How to Pack Your Kitchen for a Move: The 7-Part Recipe for Perfection

Packing up your kitchen might seem more daunting than any other part of the moving process. There are so many fragile items to worry about, and we get that! These tips are here to make the process feel totally manageable, because it is! You've got this.
Ross Sapir
By Ross Sapir
4 Min Read

Keep it Cooking...

Julia Child once said, “Learn how to cook — try new recipes, learn from your mistakes, be fearless, and above all, have fun!” The following packing tips will help you take a “fearless and fun” approach when packing up your kitchen for a move:

1. Toss the Things That Don't Matter - Save the Things That Do

Chipped, broken, neglected, and “never used” items should be donated, discarded, or recycled. If you haven't used it in a year or so, throw it away or donate it to a local charity. Packing up things you don’t need adds unnecessary clutter to your life and takes away from the order you are trying to achieve when packing. Keep our disposal service in mind, too. We can help you get rid of household goods, appliances, and furniture, which we can also disassemble if need be. If you'd like to give back to get a fresh start, we can bring these items to the charity of your choice, too.


When you clear out the clutter before you move, you save on the expenses of buying boxes and the energy of carrying or moving things you don’t need.

2. Figure Out How Many Boxes You Need–Then Start Filling Them Up

For large kitchens, you should order 15 to 20 large and medium boxes. For smaller-sized kitchens, get 10 to 15 large and medium boxes. You’ll also need packing tape, markers, and plastic wrap.

Don’t skimp on materials. Printed newspapers are a poor choice for wrapping and packing kitchen items as they can leave marks and smudges on your items. Packing paper is thicker and sturdier and helps prevent breakage.

Reminder: If you choose to move with a professional moving company, you can of course choose for them to do this packing for you.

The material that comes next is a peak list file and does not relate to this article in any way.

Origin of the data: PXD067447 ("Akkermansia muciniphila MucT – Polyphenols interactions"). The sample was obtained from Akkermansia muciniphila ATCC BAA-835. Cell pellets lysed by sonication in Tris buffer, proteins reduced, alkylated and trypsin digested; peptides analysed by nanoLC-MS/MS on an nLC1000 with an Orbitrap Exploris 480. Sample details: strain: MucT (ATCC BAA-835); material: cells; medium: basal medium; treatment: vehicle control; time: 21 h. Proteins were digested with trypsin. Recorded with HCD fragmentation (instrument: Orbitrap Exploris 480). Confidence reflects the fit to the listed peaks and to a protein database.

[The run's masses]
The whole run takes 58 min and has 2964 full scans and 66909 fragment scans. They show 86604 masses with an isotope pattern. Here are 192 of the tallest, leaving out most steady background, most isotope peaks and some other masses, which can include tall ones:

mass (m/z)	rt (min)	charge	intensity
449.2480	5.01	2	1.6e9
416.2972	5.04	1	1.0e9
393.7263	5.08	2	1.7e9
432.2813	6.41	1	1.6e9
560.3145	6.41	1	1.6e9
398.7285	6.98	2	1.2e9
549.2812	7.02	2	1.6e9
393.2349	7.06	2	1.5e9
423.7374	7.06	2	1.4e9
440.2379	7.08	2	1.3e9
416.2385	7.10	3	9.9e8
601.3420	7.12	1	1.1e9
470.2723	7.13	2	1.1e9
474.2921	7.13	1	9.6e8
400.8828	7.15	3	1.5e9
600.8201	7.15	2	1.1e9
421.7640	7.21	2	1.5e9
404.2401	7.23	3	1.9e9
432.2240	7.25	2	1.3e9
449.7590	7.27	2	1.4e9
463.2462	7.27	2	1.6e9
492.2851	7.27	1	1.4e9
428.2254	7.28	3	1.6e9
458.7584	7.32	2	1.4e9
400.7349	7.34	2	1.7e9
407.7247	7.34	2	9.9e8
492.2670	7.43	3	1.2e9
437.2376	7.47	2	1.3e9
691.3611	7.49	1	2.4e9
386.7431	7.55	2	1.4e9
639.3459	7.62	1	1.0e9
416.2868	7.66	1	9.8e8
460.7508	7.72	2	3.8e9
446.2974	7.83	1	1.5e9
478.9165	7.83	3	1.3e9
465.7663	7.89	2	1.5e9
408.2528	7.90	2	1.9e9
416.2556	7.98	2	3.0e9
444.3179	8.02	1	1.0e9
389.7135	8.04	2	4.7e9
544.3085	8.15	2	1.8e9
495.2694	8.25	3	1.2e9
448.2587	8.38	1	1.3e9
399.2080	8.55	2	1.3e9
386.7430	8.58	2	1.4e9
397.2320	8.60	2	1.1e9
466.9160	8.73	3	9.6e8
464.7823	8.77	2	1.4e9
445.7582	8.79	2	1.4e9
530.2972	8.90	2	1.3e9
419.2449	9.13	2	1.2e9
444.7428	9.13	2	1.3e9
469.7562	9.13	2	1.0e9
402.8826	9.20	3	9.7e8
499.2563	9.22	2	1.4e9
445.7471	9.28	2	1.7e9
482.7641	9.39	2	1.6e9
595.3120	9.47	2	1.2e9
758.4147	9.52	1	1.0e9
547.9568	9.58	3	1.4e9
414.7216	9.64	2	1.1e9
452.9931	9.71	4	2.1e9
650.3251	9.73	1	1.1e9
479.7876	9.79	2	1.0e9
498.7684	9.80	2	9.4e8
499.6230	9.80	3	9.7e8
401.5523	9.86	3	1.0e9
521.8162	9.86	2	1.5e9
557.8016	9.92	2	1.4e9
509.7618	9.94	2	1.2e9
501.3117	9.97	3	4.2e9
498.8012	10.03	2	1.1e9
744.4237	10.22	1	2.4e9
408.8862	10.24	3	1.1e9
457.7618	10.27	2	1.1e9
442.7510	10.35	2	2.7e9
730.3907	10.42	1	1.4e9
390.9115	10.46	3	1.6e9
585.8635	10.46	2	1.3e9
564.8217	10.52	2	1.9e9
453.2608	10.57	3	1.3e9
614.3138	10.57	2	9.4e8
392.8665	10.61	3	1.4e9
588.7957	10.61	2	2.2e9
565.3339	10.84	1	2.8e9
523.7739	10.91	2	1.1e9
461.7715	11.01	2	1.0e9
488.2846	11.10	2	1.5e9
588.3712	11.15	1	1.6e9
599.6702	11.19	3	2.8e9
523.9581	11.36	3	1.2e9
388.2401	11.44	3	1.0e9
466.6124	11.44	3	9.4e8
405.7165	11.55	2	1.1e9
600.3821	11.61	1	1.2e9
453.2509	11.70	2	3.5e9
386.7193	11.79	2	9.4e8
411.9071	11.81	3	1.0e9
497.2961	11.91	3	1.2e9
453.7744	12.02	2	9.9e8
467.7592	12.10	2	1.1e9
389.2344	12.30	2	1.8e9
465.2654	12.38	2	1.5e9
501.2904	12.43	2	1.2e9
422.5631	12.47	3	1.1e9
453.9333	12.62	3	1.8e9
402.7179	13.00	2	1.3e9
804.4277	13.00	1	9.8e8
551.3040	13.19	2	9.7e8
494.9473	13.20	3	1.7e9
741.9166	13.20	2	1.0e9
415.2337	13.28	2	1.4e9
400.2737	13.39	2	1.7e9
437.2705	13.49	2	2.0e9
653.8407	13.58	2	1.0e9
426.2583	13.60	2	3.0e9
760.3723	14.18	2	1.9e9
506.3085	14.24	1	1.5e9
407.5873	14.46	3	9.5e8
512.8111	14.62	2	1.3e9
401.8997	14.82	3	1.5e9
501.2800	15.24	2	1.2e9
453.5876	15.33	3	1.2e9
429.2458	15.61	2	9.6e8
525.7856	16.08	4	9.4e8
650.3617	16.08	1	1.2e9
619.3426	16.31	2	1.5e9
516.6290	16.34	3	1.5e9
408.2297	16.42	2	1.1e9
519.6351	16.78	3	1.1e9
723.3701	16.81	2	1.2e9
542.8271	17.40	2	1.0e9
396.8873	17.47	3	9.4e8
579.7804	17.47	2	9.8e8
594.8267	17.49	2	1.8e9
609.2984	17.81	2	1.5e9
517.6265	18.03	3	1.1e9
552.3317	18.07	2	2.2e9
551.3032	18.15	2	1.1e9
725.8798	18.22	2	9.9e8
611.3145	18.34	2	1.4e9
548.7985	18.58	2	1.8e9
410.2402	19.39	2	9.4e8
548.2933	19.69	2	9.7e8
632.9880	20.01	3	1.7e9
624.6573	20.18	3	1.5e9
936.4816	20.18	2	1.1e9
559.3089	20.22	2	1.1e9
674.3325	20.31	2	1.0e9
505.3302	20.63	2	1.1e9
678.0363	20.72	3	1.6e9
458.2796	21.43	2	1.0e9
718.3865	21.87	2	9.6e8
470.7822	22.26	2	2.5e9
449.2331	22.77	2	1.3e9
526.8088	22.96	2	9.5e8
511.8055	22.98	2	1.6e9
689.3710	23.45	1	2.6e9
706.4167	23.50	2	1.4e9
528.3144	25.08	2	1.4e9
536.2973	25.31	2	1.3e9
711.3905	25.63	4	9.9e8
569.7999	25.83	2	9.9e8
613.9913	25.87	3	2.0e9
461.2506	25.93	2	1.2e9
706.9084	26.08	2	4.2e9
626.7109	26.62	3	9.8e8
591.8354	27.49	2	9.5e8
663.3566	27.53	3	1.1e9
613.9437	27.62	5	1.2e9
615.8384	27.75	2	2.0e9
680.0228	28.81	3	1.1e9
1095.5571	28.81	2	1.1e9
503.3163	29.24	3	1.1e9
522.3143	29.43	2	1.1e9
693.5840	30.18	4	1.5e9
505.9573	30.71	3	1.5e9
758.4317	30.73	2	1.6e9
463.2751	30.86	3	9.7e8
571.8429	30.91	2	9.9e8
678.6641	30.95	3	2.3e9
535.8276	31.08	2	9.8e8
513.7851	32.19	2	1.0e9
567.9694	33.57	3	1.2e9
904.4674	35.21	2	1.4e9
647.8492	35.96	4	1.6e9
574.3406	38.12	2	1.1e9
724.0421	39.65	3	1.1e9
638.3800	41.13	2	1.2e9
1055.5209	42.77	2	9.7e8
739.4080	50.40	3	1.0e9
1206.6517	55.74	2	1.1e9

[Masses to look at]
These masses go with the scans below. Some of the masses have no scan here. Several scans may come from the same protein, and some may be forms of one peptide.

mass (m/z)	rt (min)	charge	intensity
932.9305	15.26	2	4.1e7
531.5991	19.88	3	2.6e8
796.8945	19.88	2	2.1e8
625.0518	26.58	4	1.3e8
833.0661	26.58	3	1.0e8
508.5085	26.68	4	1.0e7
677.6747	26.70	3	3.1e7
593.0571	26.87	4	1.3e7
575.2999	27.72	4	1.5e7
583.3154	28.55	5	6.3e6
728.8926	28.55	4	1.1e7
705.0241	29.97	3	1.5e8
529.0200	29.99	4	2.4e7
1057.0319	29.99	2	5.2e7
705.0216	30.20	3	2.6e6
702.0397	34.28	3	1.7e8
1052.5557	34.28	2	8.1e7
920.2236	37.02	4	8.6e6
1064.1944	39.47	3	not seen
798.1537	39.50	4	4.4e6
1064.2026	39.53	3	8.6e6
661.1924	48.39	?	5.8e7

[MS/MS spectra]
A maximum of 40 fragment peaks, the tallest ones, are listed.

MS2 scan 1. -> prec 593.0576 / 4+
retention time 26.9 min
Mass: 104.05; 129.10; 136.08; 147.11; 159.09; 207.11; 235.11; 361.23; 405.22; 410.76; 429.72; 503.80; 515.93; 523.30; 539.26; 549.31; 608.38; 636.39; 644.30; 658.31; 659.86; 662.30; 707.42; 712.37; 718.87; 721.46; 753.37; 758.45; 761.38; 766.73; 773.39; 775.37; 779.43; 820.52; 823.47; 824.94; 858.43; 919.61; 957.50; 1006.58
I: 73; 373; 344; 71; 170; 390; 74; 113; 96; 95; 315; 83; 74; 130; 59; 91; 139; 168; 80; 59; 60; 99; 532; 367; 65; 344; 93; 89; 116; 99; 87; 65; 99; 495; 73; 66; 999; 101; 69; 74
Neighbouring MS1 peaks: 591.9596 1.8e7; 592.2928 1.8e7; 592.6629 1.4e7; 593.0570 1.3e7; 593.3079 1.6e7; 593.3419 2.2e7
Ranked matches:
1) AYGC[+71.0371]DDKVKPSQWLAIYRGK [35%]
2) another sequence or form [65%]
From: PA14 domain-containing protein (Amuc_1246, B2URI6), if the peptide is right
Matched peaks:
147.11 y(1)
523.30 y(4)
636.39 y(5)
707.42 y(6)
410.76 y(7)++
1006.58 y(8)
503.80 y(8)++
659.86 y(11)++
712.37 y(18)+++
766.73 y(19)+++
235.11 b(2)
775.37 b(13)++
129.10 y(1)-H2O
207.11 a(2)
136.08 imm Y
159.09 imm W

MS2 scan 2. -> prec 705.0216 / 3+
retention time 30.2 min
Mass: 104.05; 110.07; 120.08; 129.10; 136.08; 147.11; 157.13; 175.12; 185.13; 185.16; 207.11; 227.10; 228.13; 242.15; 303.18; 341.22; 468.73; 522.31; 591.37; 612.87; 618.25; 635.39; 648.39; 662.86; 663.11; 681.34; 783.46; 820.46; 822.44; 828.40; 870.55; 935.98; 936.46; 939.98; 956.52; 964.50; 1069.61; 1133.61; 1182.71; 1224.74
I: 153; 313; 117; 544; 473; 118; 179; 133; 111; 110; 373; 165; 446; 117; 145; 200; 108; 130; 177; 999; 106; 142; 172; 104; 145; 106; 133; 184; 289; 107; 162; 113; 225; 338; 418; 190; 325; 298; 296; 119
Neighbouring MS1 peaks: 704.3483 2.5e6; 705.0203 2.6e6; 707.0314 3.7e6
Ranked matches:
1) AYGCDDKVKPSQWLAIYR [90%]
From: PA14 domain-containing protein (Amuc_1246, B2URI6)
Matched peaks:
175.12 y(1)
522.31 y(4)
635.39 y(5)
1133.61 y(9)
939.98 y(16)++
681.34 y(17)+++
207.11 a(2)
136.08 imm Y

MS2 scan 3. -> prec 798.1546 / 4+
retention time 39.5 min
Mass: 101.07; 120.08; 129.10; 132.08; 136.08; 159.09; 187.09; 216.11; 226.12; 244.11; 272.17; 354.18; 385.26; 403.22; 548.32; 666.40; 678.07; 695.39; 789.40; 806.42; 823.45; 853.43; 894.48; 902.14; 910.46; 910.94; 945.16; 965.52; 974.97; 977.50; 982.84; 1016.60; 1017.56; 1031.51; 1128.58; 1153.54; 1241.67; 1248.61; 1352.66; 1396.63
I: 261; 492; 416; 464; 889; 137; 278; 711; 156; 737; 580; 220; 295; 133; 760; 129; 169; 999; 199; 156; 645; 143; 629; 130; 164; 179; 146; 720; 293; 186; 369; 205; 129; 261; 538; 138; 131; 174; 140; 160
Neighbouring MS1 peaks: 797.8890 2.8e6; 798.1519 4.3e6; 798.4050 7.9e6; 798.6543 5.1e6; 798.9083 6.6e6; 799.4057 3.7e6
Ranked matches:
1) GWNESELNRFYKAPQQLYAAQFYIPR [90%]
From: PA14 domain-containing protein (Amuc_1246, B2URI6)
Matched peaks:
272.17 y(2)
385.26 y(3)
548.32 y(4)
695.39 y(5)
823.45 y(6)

3. Pack the Things You Use the Least First

It’s wise to get the items you use infrequently out of the way. Lesser used sentimental treasures, baking supplies, and serving trays go first. Each box should have paper scrunched up at the bottom to protect your items during the move.

4. Save Your Back–Don’t Overpack

Glasses and plates get heavy fast. If you are moving on your own you will be happier if you keep boxes light. If you are hiring movers, it is less likely that boxes will break and items will be damaged if you pack lighter boxes.


Group your utensils in bundles of 4-6 and add them to the top of your boxes before you close them.

5. It’s Best To Pack Plates and Bowls Horizontally

Place a plate in the middle of your packing paper, fold a couple of sheets of paper over it and then place another plate over the top. When you get to four, wrap the bundle with plastic cling wrap, then start on a new stack. To help reduce the risk of damage when stacking bundles of plates in your boxes, place them horizontally.  Follow this process for bowls too. 

You can find lots of cool dividers online for glasses. However you pack them, your stem and glassware should be wrapped individually and placed standing up.


Make a small box of items you need to keep your kitchen working until the very last day.

Flatware can be wrapped in plastic wrap. Protect your movers and yourselves from being injured by carefully packing your knives in protective cases or Tupperware. Never allow your knives to face upwards with the point towards the openings of the box. We suggest you wrap plastic wrap around your entire cutlery tray to move it as is.

6. Separate Boxes for Pots, Pans, and Pantry Items

A great way to pack your pots and pans is to take a hint from Russian Dolls.  Wrap pots and lids separately and stack smaller items within larger items. Use kitchen towels or packing paper to add support around pots and pans and fill the gaps, so they don’t bounce or dent during the move. 

Use a small box for food and canned goods. Breakables containing liquid should be donated to a local food kitchen. If you simply MUST move them, put them in plastic bags to help prevent leakage.

7. How To Best Move Appliances

To move small and medium-sized appliances pack them individually in boxes. Tape down any moving parts and add packing around them in the box. 

Large appliances take time to move. Your refrigerator needs to be defrosted, clean, and empty on move day. 

If you have a wine cellar, special wine moving boxes are available. You may want to transport your high-value wines in a climate-controlled environment. Some movers offer custom crating services. 

Now Dig In!

Now that you know how to move everything but the kitchen sink with ease, remember to take it slow and hydrate during the move. As hectic as the process can be, try to remain "fearless and fun" all along the way, and maybe even plan your first meal in your new place during the move! Also, remember that we're here to help however we can. Reach out anytime.

You're invited!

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